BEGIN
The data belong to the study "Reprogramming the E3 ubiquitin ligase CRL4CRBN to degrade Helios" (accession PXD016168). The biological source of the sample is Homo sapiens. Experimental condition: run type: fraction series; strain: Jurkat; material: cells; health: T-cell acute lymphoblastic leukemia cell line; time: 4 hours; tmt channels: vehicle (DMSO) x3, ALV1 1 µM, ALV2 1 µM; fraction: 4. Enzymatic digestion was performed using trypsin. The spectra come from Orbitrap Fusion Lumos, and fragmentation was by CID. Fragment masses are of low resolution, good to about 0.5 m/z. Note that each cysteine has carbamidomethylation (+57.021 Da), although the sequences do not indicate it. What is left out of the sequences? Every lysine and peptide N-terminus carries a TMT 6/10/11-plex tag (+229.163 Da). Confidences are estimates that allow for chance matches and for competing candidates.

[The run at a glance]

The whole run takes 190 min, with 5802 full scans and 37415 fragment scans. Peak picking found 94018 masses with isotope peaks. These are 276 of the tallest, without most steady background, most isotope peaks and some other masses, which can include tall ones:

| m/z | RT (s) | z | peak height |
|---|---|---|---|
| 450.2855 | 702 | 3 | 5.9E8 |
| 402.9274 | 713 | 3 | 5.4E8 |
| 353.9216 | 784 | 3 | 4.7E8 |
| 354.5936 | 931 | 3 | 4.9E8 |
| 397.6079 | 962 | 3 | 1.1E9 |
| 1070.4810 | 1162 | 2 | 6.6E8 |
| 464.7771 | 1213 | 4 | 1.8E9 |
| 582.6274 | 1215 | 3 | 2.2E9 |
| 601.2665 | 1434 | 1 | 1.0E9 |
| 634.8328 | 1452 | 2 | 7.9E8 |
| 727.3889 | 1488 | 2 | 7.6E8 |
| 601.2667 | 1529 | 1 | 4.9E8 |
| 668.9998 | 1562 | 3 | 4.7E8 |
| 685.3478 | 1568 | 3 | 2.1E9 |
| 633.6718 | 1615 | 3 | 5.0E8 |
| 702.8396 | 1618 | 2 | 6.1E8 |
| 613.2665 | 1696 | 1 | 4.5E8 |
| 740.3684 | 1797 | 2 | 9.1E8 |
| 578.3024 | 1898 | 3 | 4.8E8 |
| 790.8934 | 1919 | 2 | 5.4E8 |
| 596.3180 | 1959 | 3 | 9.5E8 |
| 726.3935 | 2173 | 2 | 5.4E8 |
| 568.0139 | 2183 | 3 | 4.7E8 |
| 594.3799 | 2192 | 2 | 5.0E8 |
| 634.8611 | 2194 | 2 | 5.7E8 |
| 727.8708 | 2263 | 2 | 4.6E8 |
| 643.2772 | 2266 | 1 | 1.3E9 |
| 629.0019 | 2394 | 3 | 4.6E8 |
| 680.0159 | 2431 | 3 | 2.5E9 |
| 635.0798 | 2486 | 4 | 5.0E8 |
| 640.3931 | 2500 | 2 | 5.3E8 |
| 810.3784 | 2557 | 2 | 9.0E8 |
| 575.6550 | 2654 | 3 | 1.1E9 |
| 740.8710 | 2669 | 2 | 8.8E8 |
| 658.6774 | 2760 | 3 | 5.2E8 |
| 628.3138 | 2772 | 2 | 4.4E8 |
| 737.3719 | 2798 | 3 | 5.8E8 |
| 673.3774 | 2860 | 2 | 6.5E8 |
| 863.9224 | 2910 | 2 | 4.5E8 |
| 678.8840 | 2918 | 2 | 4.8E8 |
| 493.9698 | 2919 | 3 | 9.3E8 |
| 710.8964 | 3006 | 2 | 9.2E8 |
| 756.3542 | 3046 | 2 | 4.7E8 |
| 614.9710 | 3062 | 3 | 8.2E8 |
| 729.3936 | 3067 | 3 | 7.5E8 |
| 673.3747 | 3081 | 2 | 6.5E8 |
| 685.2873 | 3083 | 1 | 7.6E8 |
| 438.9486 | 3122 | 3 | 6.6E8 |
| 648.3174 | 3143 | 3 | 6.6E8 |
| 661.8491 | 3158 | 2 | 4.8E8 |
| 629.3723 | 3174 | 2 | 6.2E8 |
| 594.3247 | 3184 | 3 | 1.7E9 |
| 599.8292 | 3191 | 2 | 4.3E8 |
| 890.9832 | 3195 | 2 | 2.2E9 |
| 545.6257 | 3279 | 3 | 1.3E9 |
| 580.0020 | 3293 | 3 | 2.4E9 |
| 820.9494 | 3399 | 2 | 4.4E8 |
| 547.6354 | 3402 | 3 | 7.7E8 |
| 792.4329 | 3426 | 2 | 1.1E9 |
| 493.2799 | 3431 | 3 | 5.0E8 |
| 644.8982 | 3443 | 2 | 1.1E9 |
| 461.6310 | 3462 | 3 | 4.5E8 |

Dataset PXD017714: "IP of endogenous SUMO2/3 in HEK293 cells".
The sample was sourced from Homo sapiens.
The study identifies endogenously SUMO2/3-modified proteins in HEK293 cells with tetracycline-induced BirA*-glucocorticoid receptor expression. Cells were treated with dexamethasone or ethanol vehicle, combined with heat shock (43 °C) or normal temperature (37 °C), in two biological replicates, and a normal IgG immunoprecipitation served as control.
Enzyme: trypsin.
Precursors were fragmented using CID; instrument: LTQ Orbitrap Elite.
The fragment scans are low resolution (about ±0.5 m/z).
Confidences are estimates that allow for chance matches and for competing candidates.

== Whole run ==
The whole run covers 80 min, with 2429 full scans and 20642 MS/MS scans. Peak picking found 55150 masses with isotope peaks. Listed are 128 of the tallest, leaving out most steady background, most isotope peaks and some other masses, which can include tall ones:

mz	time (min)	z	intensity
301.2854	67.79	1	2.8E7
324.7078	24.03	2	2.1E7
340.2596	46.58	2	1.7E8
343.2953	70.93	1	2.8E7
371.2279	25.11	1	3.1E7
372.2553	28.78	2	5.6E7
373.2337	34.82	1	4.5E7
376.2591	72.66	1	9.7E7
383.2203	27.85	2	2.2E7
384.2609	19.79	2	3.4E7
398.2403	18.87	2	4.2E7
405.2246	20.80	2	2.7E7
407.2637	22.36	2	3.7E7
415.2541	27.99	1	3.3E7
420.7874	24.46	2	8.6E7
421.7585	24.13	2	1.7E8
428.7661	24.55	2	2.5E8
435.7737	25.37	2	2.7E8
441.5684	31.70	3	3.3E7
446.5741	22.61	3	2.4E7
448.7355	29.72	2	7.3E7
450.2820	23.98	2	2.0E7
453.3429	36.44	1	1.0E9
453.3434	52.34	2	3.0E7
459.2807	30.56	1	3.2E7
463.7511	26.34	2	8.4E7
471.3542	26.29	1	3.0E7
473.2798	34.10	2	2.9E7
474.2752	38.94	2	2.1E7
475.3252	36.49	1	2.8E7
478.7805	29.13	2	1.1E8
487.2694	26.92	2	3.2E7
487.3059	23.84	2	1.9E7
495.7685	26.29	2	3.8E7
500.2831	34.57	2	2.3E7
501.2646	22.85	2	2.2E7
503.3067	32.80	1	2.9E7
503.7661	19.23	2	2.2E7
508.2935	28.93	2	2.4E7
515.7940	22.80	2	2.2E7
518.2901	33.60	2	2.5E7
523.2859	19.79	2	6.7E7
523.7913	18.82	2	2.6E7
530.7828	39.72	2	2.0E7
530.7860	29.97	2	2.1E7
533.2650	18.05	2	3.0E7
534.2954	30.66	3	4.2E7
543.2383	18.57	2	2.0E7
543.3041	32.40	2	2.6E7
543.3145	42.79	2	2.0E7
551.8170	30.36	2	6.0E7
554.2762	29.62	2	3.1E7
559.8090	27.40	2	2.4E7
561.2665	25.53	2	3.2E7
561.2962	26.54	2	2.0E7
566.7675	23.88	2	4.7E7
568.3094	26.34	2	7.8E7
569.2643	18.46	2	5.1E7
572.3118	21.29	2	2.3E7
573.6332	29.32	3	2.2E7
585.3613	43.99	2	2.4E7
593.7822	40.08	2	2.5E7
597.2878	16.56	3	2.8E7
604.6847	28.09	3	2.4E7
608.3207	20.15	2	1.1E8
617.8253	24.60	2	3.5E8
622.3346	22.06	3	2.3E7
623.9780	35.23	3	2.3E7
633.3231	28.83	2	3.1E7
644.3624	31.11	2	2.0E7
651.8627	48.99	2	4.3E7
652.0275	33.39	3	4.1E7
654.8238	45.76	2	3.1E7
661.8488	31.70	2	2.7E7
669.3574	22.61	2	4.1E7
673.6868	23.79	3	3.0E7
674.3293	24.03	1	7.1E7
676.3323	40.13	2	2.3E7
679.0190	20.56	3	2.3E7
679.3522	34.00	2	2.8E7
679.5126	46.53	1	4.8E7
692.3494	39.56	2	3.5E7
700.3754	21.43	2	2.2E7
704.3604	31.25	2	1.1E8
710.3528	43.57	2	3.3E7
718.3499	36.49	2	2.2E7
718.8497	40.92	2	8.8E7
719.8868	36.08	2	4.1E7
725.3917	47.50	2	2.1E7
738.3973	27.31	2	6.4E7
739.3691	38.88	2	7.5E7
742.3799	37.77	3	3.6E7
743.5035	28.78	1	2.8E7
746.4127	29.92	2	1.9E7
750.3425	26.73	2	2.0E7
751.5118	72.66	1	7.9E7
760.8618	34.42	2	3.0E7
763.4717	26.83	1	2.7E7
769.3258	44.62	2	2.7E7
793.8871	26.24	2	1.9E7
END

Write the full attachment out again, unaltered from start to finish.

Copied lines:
The data belong to the study "Reprogramming the E3 ubiquitin ligase CRL4CRBN to degrade Helios" (accession PXD016168). The biological source of the sample is Homo sapiens. Experimental condition: run type: fraction series; strain: Jurkat; material: cells; health: T-cell acute lymphoblastic leukemia cell line; time: 4 hours; tmt channels: vehicle (DMSO) x3, ALV1 1 µM, ALV2 1 µM; fraction: 4. Enzymatic digestion was performed using trypsin. The spectra come from Orbitrap Fusion Lumos, and fragmentation was by CID. Fragment masses are of low resolution, good to about 0.5 m/z. Note that each cysteine has carbamidomethylation (+57.021 Da), although the sequences do not indicate it. What is left out of the sequences? Every lysine and peptide N-terminus carries a TMT 6/10/11-plex tag (+229.163 Da). Confidences are estimates that allow for chance matches and for competing candidates.

[The run at a glance]

The whole run takes 190 min, with 5802 full scans and 37415 fragment scans. Peak picking found 94018 masses with isotope peaks. These are 276 of the tallest, without most steady background, most isotope peaks and some other masses, which can include tall ones:

| m/z | RT (s) | z | peak height |
|---|---|---|---|
| 450.2855 | 702 | 3 | 5.9E8 |
| 402.9274 | 713 | 3 | 5.4E8 |
| 353.9216 | 784 | 3 | 4.7E8 |
| 354.5936 | 931 | 3 | 4.9E8 |
| 397.6079 | 962 | 3 | 1.1E9 |
| 1070.4810 | 1162 | 2 | 6.6E8 |
| 464.7771 | 1213 | 4 | 1.8E9 |
| 582.6274 | 1215 | 3 | 2.2E9 |
| 601.2665 | 1434 | 1 | 1.0E9 |
| 634.8328 | 1452 | 2 | 7.9E8 |
| 727.3889 | 1488 | 2 | 7.6E8 |
| 601.2667 | 1529 | 1 | 4.9E8 |
| 668.9998 | 1562 | 3 | 4.7E8 |
| 685.3478 | 1568 | 3 | 2.1E9 |
| 633.6718 | 1615 | 3 | 5.0E8 |
| 702.8396 | 1618 | 2 | 6.1E8 |
| 613.2665 | 1696 | 1 | 4.5E8 |
| 740.3684 | 1797 | 2 | 9.1E8 |
| 578.3024 | 1898 | 3 | 4.8E8 |
| 790.8934 | 1919 | 2 | 5.4E8 |
| 596.3180 | 1959 | 3 | 9.5E8 |
| 726.3935 | 2173 | 2 | 5.4E8 |
| 568.0139 | 2183 | 3 | 4.7E8 |
| 594.3799 | 2192 | 2 | 5.0E8 |
| 634.8611 | 2194 | 2 | 5.7E8 |
| 727.8708 | 2263 | 2 | 4.6E8 |
| 643.2772 | 2266 | 1 | 1.3E9 |
| 629.0019 | 2394 | 3 | 4.6E8 |
| 680.0159 | 2431 | 3 | 2.5E9 |
| 635.0798 | 2486 | 4 | 5.0E8 |
| 640.3931 | 2500 | 2 | 5.3E8 |
| 810.3784 | 2557 | 2 | 9.0E8 |
| 575.6550 | 2654 | 3 | 1.1E9 |
| 740.8710 | 2669 | 2 | 8.8E8 |
| 658.6774 | 2760 | 3 | 5.2E8 |
| 628.3138 | 2772 | 2 | 4.4E8 |
| 737.3719 | 2798 | 3 | 5.8E8 |
| 673.3774 | 2860 | 2 | 6.5E8 |
| 863.9224 | 2910 | 2 | 4.5E8 |
| 678.8840 | 2918 | 2 | 4.8E8 |
| 493.9698 | 2919 | 3 | 9.3E8 |
| 710.8964 | 3006 | 2 | 9.2E8 |
| 756.3542 | 3046 | 2 | 4.7E8 |
| 614.9710 | 3062 | 3 | 8.2E8 |
| 729.3936 | 3067 | 3 | 7.5E8 |
| 673.3747 | 3081 | 2 | 6.5E8 |
| 685.2873 | 3083 | 1 | 7.6E8 |
| 438.9486 | 3122 | 3 | 6.6E8 |
| 648.3174 | 3143 | 3 | 6.6E8 |
| 661.8491 | 3158 | 2 | 4.8E8 |
| 629.3723 | 3174 | 2 | 6.2E8 |
| 594.3247 | 3184 | 3 | 1.7E9 |
| 599.8292 | 3191 | 2 | 4.3E8 |
| 890.9832 | 3195 | 2 | 2.2E9 |
| 545.6257 | 3279 | 3 | 1.3E9 |
| 580.0020 | 3293 | 3 | 2.4E9 |
| 820.9494 | 3399 | 2 | 4.4E8 |
| 547.6354 | 3402 | 3 | 7.7E8 |
| 792.4329 | 3426 | 2 | 1.1E9 |
| 493.2799 | 3431 | 3 | 5.0E8 |
| 644.8982 | 3443 | 2 | 1.1E9 |
| 461.6310 | 3462 | 3 | 4.5E8 |

Dataset PXD017714: "IP of endogenous SUMO2/3 in HEK293 cells".
The sample was sourced from Homo sapiens.
The study identifies endogenously SUMO2/3-modified proteins in HEK293 cells with tetracycline-induced BirA*-glucocorticoid receptor expression. Cells were treated with dexamethasone or ethanol vehicle, combined with heat shock (43 °C) or normal temperature (37 °C), in two biological replicates, and a normal IgG immunoprecipitation served as control.
Enzyme: trypsin.
Precursors were fragmented using CID; instrument: LTQ Orbitrap Elite.
The fragment scans are low resolution (about ±0.5 m/z).
Confidences are estimates that allow for chance matches and for competing candidates.

== Whole run ==
The whole run covers 80 min, with 2429 full scans and 20642 MS/MS scans. Peak picking found 55150 masses with isotope peaks. Listed are 128 of the tallest, leaving out most steady background, most isotope peaks and some other masses, which can include tall ones:

mz	time (min)	z	intensity
301.2854	67.79	1	2.8E7
324.7078	24.03	2	2.1E7
340.2596	46.58	2	1.7E8
343.2953	70.93	1	2.8E7
371.2279	25.11	1	3.1E7
372.2553	28.78	2	5.6E7
373.2337	34.82	1	4.5E7
376.2591	72.66	1	9.7E7
383.2203	27.85	2	2.2E7
384.2609	19.79	2	3.4E7
398.2403	18.87	2	4.2E7
405.2246	20.80	2	2.7E7
407.2637	22.36	2	3.7E7
415.2541	27.99	1	3.3E7
420.7874	24.46	2	8.6E7
421.7585	24.13	2	1.7E8
428.7661	24.55	2	2.5E8
435.7737	25.37	2	2.7E8
441.5684	31.70	3	3.3E7
446.5741	22.61	3	2.4E7
448.7355	29.72	2	7.3E7
450.2820	23.98	2	2.0E7
453.3429	36.44	1	1.0E9
453.3434	52.34	2	3.0E7
459.2807	30.56	1	3.2E7
463.7511	26.34	2	8.4E7
471.3542	26.29	1	3.0E7
473.2798	34.10	2	2.9E7
474.2752	38.94	2	2.1E7
475.3252	36.49	1	2.8E7
478.7805	29.13	2	1.1E8
487.2694	26.92	2	3.2E7
487.3059	23.84	2	1.9E7
495.7685	26.29	2	3.8E7
500.2831	34.57	2	2.3E7
501.2646	22.85	2	2.2E7
503.3067	32.80	1	2.9E7
503.7661	19.23	2	2.2E7
508.2935	28.93	2	2.4E7
515.7940	22.80	2	2.2E7
518.2901	33.60	2	2.5E7
523.2859	19.79	2	6.7E7
523.7913	18.82	2	2.6E7
530.7828	39.72	2	2.0E7
530.7860	29.97	2	2.1E7
533.2650	18.05	2	3.0E7
534.2954	30.66	3	4.2E7
543.2383	18.57	2	2.0E7
543.3041	32.40	2	2.6E7
543.3145	42.79	2	2.0E7
551.8170	30.36	2	6.0E7
554.2762	29.62	2	3.1E7
559.8090	27.40	2	2.4E7
561.2665	25.53	2	3.2E7
561.2962	26.54	2	2.0E7
566.7675	23.88	2	4.7E7
568.3094	26.34	2	7.8E7
569.2643	18.46	2	5.1E7
572.3118	21.29	2	2.3E7
573.6332	29.32	3	2.2E7
585.3613	43.99	2	2.4E7
593.7822	40.08	2	2.5E7
597.2878	16.56	3	2.8E7
604.6847	28.09	3	2.4E7
608.3207	20.15	2	1.1E8
617.8253	24.60	2	3.5E8
622.3346	22.06	3	2.3E7
623.9780	35.23	3	2.3E7
633.3231	28.83	2	3.1E7
644.3624	31.11	2	2.0E7
651.8627	48.99	2	4.3E7
652.0275	33.39	3	4.1E7
654.8238	45.76	2	3.1E7
661.8488	31.70	2	2.7E7
669.3574	22.61	2	4.1E7
673.6868	23.79	3	3.0E7
674.3293	24.03	1	7.1E7
676.3323	40.13	2	2.3E7
679.0190	20.56	3	2.3E7
679.3522	34.00	2	2.8E7
679.5126	46.53	1	4.8E7
692.3494	39.56	2	3.5E7
700.3754	21.43	2	2.2E7
704.3604	31.25	2	1.1E8
710.3528	43.57	2	3.3E7
718.3499	36.49	2	2.2E7
718.8497	40.92	2	8.8E7
719.8868	36.08	2	4.1E7
725.3917	47.50	2	2.1E7
738.3973	27.31	2	6.4E7
739.3691	38.88	2	7.5E7
742.3799	37.77	3	3.6E7
743.5035	28.78	1	2.8E7
746.4127	29.92	2	1.9E7
750.3425	26.73	2	2.0E7
751.5118	72.66	1	7.9E7
760.8618	34.42	2	3.0E7
763.4717	26.83	1	2.7E7
769.3258	44.62	2	2.7E7
793.8871	26.24	2	1.9E7